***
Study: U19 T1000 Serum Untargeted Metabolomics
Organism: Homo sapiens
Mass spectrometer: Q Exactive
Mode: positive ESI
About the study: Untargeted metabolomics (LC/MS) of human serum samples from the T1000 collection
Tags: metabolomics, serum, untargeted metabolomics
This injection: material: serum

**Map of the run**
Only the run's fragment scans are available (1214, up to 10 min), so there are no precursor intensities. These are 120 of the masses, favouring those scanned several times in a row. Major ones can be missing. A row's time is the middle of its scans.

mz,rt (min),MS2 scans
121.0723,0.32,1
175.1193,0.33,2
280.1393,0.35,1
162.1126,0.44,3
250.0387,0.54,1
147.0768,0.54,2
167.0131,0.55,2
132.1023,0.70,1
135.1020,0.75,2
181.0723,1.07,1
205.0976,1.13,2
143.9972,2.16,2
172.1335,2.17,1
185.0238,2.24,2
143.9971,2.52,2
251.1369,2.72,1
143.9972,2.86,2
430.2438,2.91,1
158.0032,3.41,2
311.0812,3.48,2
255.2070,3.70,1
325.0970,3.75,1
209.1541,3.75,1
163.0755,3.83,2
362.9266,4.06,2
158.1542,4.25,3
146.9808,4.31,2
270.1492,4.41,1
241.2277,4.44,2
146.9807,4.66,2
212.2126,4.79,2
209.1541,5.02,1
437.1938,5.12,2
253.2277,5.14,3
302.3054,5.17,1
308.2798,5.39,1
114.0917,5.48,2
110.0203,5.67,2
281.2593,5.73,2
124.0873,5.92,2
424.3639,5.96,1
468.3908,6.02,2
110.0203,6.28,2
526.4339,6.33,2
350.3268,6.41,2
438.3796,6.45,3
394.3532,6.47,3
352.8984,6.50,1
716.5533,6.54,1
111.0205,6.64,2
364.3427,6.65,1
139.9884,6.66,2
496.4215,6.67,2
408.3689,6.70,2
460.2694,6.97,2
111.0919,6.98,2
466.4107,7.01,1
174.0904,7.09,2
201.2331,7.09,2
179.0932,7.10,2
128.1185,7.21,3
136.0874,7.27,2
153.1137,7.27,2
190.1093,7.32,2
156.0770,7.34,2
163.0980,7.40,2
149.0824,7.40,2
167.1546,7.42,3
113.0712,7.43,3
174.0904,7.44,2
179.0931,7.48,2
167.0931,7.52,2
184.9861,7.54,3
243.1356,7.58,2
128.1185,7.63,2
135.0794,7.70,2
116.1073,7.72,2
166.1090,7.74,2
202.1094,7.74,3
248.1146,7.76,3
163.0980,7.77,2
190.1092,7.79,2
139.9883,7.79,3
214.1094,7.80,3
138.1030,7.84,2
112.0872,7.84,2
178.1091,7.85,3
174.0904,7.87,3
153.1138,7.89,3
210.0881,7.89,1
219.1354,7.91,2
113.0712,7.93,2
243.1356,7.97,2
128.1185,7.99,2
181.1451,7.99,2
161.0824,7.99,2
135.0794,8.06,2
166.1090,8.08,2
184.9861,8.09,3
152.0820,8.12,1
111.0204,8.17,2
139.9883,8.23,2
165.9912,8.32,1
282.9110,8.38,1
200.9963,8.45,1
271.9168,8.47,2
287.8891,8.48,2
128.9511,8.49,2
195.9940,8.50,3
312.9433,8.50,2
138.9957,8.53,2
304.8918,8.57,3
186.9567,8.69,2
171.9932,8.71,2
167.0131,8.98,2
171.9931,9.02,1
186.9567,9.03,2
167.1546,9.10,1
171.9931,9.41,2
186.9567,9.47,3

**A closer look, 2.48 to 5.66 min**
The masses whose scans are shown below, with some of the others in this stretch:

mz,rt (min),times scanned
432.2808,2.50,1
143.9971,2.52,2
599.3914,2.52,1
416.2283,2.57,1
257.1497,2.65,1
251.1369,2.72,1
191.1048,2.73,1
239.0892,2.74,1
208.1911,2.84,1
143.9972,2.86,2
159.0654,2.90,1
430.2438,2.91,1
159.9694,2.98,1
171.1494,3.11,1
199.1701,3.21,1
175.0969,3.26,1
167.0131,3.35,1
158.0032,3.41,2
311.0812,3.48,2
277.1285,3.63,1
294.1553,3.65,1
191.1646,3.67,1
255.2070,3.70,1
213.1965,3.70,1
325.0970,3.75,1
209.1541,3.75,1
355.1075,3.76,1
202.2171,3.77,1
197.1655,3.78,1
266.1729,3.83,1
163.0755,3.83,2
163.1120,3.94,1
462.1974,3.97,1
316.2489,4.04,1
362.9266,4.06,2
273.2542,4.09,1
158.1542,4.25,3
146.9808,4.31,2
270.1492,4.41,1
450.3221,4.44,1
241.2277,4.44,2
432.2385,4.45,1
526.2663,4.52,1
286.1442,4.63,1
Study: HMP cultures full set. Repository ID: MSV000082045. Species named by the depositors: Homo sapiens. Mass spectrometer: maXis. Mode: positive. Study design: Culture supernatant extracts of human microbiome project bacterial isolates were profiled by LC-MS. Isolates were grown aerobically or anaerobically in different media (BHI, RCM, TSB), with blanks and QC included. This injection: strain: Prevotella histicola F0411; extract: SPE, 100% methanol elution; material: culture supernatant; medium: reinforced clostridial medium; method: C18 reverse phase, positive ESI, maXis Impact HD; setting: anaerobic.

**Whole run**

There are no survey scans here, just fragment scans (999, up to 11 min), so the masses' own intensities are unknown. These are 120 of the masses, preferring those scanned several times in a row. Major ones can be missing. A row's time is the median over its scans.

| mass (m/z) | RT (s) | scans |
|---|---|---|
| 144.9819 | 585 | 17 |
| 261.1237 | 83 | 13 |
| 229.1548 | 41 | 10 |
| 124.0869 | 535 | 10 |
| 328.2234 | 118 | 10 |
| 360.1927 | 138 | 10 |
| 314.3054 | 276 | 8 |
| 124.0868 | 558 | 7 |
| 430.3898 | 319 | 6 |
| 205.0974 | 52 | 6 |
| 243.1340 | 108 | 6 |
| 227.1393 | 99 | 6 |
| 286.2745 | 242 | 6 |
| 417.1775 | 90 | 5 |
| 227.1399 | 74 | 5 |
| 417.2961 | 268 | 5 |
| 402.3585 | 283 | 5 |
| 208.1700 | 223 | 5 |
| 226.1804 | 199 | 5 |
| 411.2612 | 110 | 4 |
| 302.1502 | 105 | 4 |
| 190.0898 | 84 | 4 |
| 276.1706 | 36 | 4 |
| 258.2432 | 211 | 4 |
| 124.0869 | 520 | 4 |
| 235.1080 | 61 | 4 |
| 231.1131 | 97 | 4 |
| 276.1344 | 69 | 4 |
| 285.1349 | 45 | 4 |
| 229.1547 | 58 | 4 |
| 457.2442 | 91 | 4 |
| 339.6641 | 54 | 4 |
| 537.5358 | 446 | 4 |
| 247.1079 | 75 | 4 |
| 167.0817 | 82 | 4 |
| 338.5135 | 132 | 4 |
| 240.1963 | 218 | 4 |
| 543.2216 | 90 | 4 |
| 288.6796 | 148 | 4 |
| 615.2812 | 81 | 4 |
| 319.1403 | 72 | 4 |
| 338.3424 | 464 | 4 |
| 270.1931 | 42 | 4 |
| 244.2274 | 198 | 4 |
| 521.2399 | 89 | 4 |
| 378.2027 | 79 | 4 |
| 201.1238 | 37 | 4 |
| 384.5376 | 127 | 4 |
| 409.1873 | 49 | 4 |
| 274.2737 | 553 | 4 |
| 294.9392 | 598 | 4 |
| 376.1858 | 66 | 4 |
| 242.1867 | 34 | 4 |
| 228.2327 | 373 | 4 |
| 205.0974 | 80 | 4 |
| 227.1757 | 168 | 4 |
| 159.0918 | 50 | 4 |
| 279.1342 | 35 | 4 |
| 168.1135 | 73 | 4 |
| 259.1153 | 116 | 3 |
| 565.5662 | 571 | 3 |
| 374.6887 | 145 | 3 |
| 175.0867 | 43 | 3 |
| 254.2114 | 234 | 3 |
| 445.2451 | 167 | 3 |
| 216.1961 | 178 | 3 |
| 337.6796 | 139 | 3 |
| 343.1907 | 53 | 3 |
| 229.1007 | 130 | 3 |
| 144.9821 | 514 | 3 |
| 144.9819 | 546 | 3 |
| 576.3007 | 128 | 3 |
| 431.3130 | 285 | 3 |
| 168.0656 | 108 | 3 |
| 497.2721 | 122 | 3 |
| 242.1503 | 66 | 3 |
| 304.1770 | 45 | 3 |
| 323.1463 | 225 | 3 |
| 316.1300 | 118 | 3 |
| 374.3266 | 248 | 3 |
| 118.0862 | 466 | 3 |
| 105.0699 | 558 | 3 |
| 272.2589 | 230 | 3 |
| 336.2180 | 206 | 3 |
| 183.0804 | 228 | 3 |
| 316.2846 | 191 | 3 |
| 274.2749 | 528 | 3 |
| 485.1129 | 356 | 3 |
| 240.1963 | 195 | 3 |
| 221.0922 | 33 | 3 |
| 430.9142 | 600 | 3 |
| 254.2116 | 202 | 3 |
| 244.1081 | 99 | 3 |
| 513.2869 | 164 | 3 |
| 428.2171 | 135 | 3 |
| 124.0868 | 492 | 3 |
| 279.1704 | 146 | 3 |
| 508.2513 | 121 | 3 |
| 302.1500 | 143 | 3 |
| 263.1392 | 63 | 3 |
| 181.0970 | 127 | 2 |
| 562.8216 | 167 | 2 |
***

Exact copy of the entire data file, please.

Study: U19 T1000 Serum Untargeted Metabolomics
Organism: Homo sapiens
Mass spectrometer: Q Exactive
Mode: positive ESI
About the study: Untargeted metabolomics (LC/MS) of human serum samples from the T1000 collection
Tags: metabolomics, serum, untargeted metabolomics
This injection: material: serum

**Map of the run**
Only the run's fragment scans are available (1214, up to 10 min), so there are no precursor intensities. These are 120 of the masses, favouring those scanned several times in a row. Major ones can be missing. A row's time is the middle of its scans.

mz,rt (min),MS2 scans
121.0723,0.32,1
175.1193,0.33,2
280.1393,0.35,1
162.1126,0.44,3
250.0387,0.54,1
147.0768,0.54,2
167.0131,0.55,2
132.1023,0.70,1
135.1020,0.75,2
181.0723,1.07,1
205.0976,1.13,2
143.9972,2.16,2
172.1335,2.17,1
185.0238,2.24,2
143.9971,2.52,2
251.1369,2.72,1
143.9972,2.86,2
430.2438,2.91,1
158.0032,3.41,2
311.0812,3.48,2
255.2070,3.70,1
325.0970,3.75,1
209.1541,3.75,1
163.0755,3.83,2
362.9266,4.06,2
158.1542,4.25,3
146.9808,4.31,2
270.1492,4.41,1
241.2277,4.44,2
146.9807,4.66,2
212.2126,4.79,2
209.1541,5.02,1
437.1938,5.12,2
253.2277,5.14,3
302.3054,5.17,1
308.2798,5.39,1
114.0917,5.48,2
110.0203,5.67,2
281.2593,5.73,2
124.0873,5.92,2
424.3639,5.96,1
468.3908,6.02,2
110.0203,6.28,2
526.4339,6.33,2
350.3268,6.41,2
438.3796,6.45,3
394.3532,6.47,3
352.8984,6.50,1
716.5533,6.54,1
111.0205,6.64,2
364.3427,6.65,1
139.9884,6.66,2
496.4215,6.67,2
408.3689,6.70,2
460.2694,6.97,2
111.0919,6.98,2
466.4107,7.01,1
174.0904,7.09,2
201.2331,7.09,2
179.0932,7.10,2
128.1185,7.21,3
136.0874,7.27,2
153.1137,7.27,2
190.1093,7.32,2
156.0770,7.34,2
163.0980,7.40,2
149.0824,7.40,2
167.1546,7.42,3
113.0712,7.43,3
174.0904,7.44,2
179.0931,7.48,2
167.0931,7.52,2
184.9861,7.54,3
243.1356,7.58,2
128.1185,7.63,2
135.0794,7.70,2
116.1073,7.72,2
166.1090,7.74,2
202.1094,7.74,3
248.1146,7.76,3
163.0980,7.77,2
190.1092,7.79,2
139.9883,7.79,3
214.1094,7.80,3
138.1030,7.84,2
112.0872,7.84,2
178.1091,7.85,3
174.0904,7.87,3
153.1138,7.89,3
210.0881,7.89,1
219.1354,7.91,2
113.0712,7.93,2
243.1356,7.97,2
128.1185,7.99,2
181.1451,7.99,2
161.0824,7.99,2
135.0794,8.06,2
166.1090,8.08,2
184.9861,8.09,3
152.0820,8.12,1
111.0204,8.17,2
139.9883,8.23,2
165.9912,8.32,1
282.9110,8.38,1
200.9963,8.45,1
271.9168,8.47,2
287.8891,8.48,2
128.9511,8.49,2
195.9940,8.50,3
312.9433,8.50,2
138.9957,8.53,2
304.8918,8.57,3
186.9567,8.69,2
171.9932,8.71,2
167.0131,8.98,2
171.9931,9.02,1
186.9567,9.03,2
167.1546,9.10,1
171.9931,9.41,2
186.9567,9.47,3

**A closer look, 2.48 to 5.66 min**
The masses whose scans are shown below, with some of the others in this stretch:

mz,rt (min),times scanned
432.2808,2.50,1
143.9971,2.52,2
599.3914,2.52,1
416.2283,2.57,1
257.1497,2.65,1
251.1369,2.72,1
191.1048,2.73,1
239.0892,2.74,1
208.1911,2.84,1
143.9972,2.86,2
159.0654,2.90,1
430.2438,2.91,1
159.9694,2.98,1
171.1494,3.11,1
199.1701,3.21,1
175.0969,3.26,1
167.0131,3.35,1
158.0032,3.41,2
311.0812,3.48,2
277.1285,3.63,1
294.1553,3.65,1
191.1646,3.67,1
255.2070,3.70,1
213.1965,3.70,1
325.0970,3.75,1
209.1541,3.75,1
355.1075,3.76,1
202.2171,3.77,1
197.1655,3.78,1
266.1729,3.83,1
163.0755,3.83,2
163.1120,3.94,1
462.1974,3.97,1
316.2489,4.04,1
362.9266,4.06,2
273.2542,4.09,1
158.1542,4.25,3
146.9808,4.31,2
270.1492,4.41,1
450.3221,4.44,1
241.2277,4.44,2
432.2385,4.45,1
526.2663,4.52,1
286.1442,4.63,1
Study: HMP cultures full set. Repository ID: MSV000082045. Species named by the depositors: Homo sapiens. Mass spectrometer: maXis. Mode: positive. Study design: Culture supernatant extracts of human microbiome project bacterial isolates were profiled by LC-MS. Isolates were grown aerobically or anaerobically in different media (BHI, RCM, TSB), with blanks and QC included. This injection: strain: Prevotella histicola F0411; extract: SPE, 100% methanol elution; material: culture supernatant; medium: reinforced clostridial medium; method: C18 reverse phase, positive ESI, maXis Impact HD; setting: anaerobic.

**Whole run**

There are no survey scans here, just fragment scans (999, up to 11 min), so the masses' own intensities are unknown. These are 120 of the masses, preferring those scanned several times in a row. Major ones can be missing. A row's time is the median over its scans.

| mass (m/z) | RT (s) | scans |
|---|---|---|
| 144.9819 | 585 | 17 |
| 261.1237 | 83 | 13 |
| 229.1548 | 41 | 10 |
| 124.0869 | 535 | 10 |
| 328.2234 | 118 | 10 |
| 360.1927 | 138 | 10 |
| 314.3054 | 276 | 8 |
| 124.0868 | 558 | 7 |
| 430.3898 | 319 | 6 |
| 205.0974 | 52 | 6 |
| 243.1340 | 108 | 6 |
| 227.1393 | 99 | 6 |
| 286.2745 | 242 | 6 |
| 417.1775 | 90 | 5 |
| 227.1399 | 74 | 5 |
| 417.2961 | 268 | 5 |
| 402.3585 | 283 | 5 |
| 208.1700 | 223 | 5 |
| 226.1804 | 199 | 5 |
| 411.2612 | 110 | 4 |
| 302.1502 | 105 | 4 |
| 190.0898 | 84 | 4 |
| 276.1706 | 36 | 4 |
| 258.2432 | 211 | 4 |
| 124.0869 | 520 | 4 |
| 235.1080 | 61 | 4 |
| 231.1131 | 97 | 4 |
| 276.1344 | 69 | 4 |
| 285.1349 | 45 | 4 |
| 229.1547 | 58 | 4 |
| 457.2442 | 91 | 4 |
| 339.6641 | 54 | 4 |
| 537.5358 | 446 | 4 |
| 247.1079 | 75 | 4 |
| 167.0817 | 82 | 4 |
| 338.5135 | 132 | 4 |
| 240.1963 | 218 | 4 |
| 543.2216 | 90 | 4 |
| 288.6796 | 148 | 4 |
| 615.2812 | 81 | 4 |
| 319.1403 | 72 | 4 |
| 338.3424 | 464 | 4 |
| 270.1931 | 42 | 4 |
| 244.2274 | 198 | 4 |
| 521.2399 | 89 | 4 |
| 378.2027 | 79 | 4 |
| 201.1238 | 37 | 4 |
| 384.5376 | 127 | 4 |
| 409.1873 | 49 | 4 |
| 274.2737 | 553 | 4 |
| 294.9392 | 598 | 4 |
| 376.1858 | 66 | 4 |
| 242.1867 | 34 | 4 |
| 228.2327 | 373 | 4 |
| 205.0974 | 80 | 4 |
| 227.1757 | 168 | 4 |
| 159.0918 | 50 | 4 |
| 279.1342 | 35 | 4 |
| 168.1135 | 73 | 4 |
| 259.1153 | 116 | 3 |
| 565.5662 | 571 | 3 |
| 374.6887 | 145 | 3 |
| 175.0867 | 43 | 3 |
| 254.2114 | 234 | 3 |
| 445.2451 | 167 | 3 |
| 216.1961 | 178 | 3 |
| 337.6796 | 139 | 3 |
| 343.1907 | 53 | 3 |
| 229.1007 | 130 | 3 |
| 144.9821 | 514 | 3 |
| 144.9819 | 546 | 3 |
| 576.3007 | 128 | 3 |
| 431.3130 | 285 | 3 |
| 168.0656 | 108 | 3 |
| 497.2721 | 122 | 3 |
| 242.1503 | 66 | 3 |
| 304.1770 | 45 | 3 |
| 323.1463 | 225 | 3 |
| 316.1300 | 118 | 3 |
| 374.3266 | 248 | 3 |
| 118.0862 | 466 | 3 |
| 105.0699 | 558 | 3 |
| 272.2589 | 230 | 3 |
| 336.2180 | 206 | 3 |
| 183.0804 | 228 | 3 |
| 316.2846 | 191 | 3 |
| 274.2749 | 528 | 3 |
| 485.1129 | 356 | 3 |
| 240.1963 | 195 | 3 |
| 221.0922 | 33 | 3 |
| 430.9142 | 600 | 3 |
| 254.2116 | 202 | 3 |
| 244.1081 | 99 | 3 |
| 513.2869 | 164 | 3 |
| 428.2171 | 135 | 3 |
| 124.0868 | 492 | 3 |
| 279.1704 | 146 | 3 |
| 508.2513 | 121 | 3 |
| 302.1500 | 143 | 3 |
| 263.1392 | 63 | 3 |
| 181.0970 | 127 | 2 |
| 562.8216 | 167 | 2 |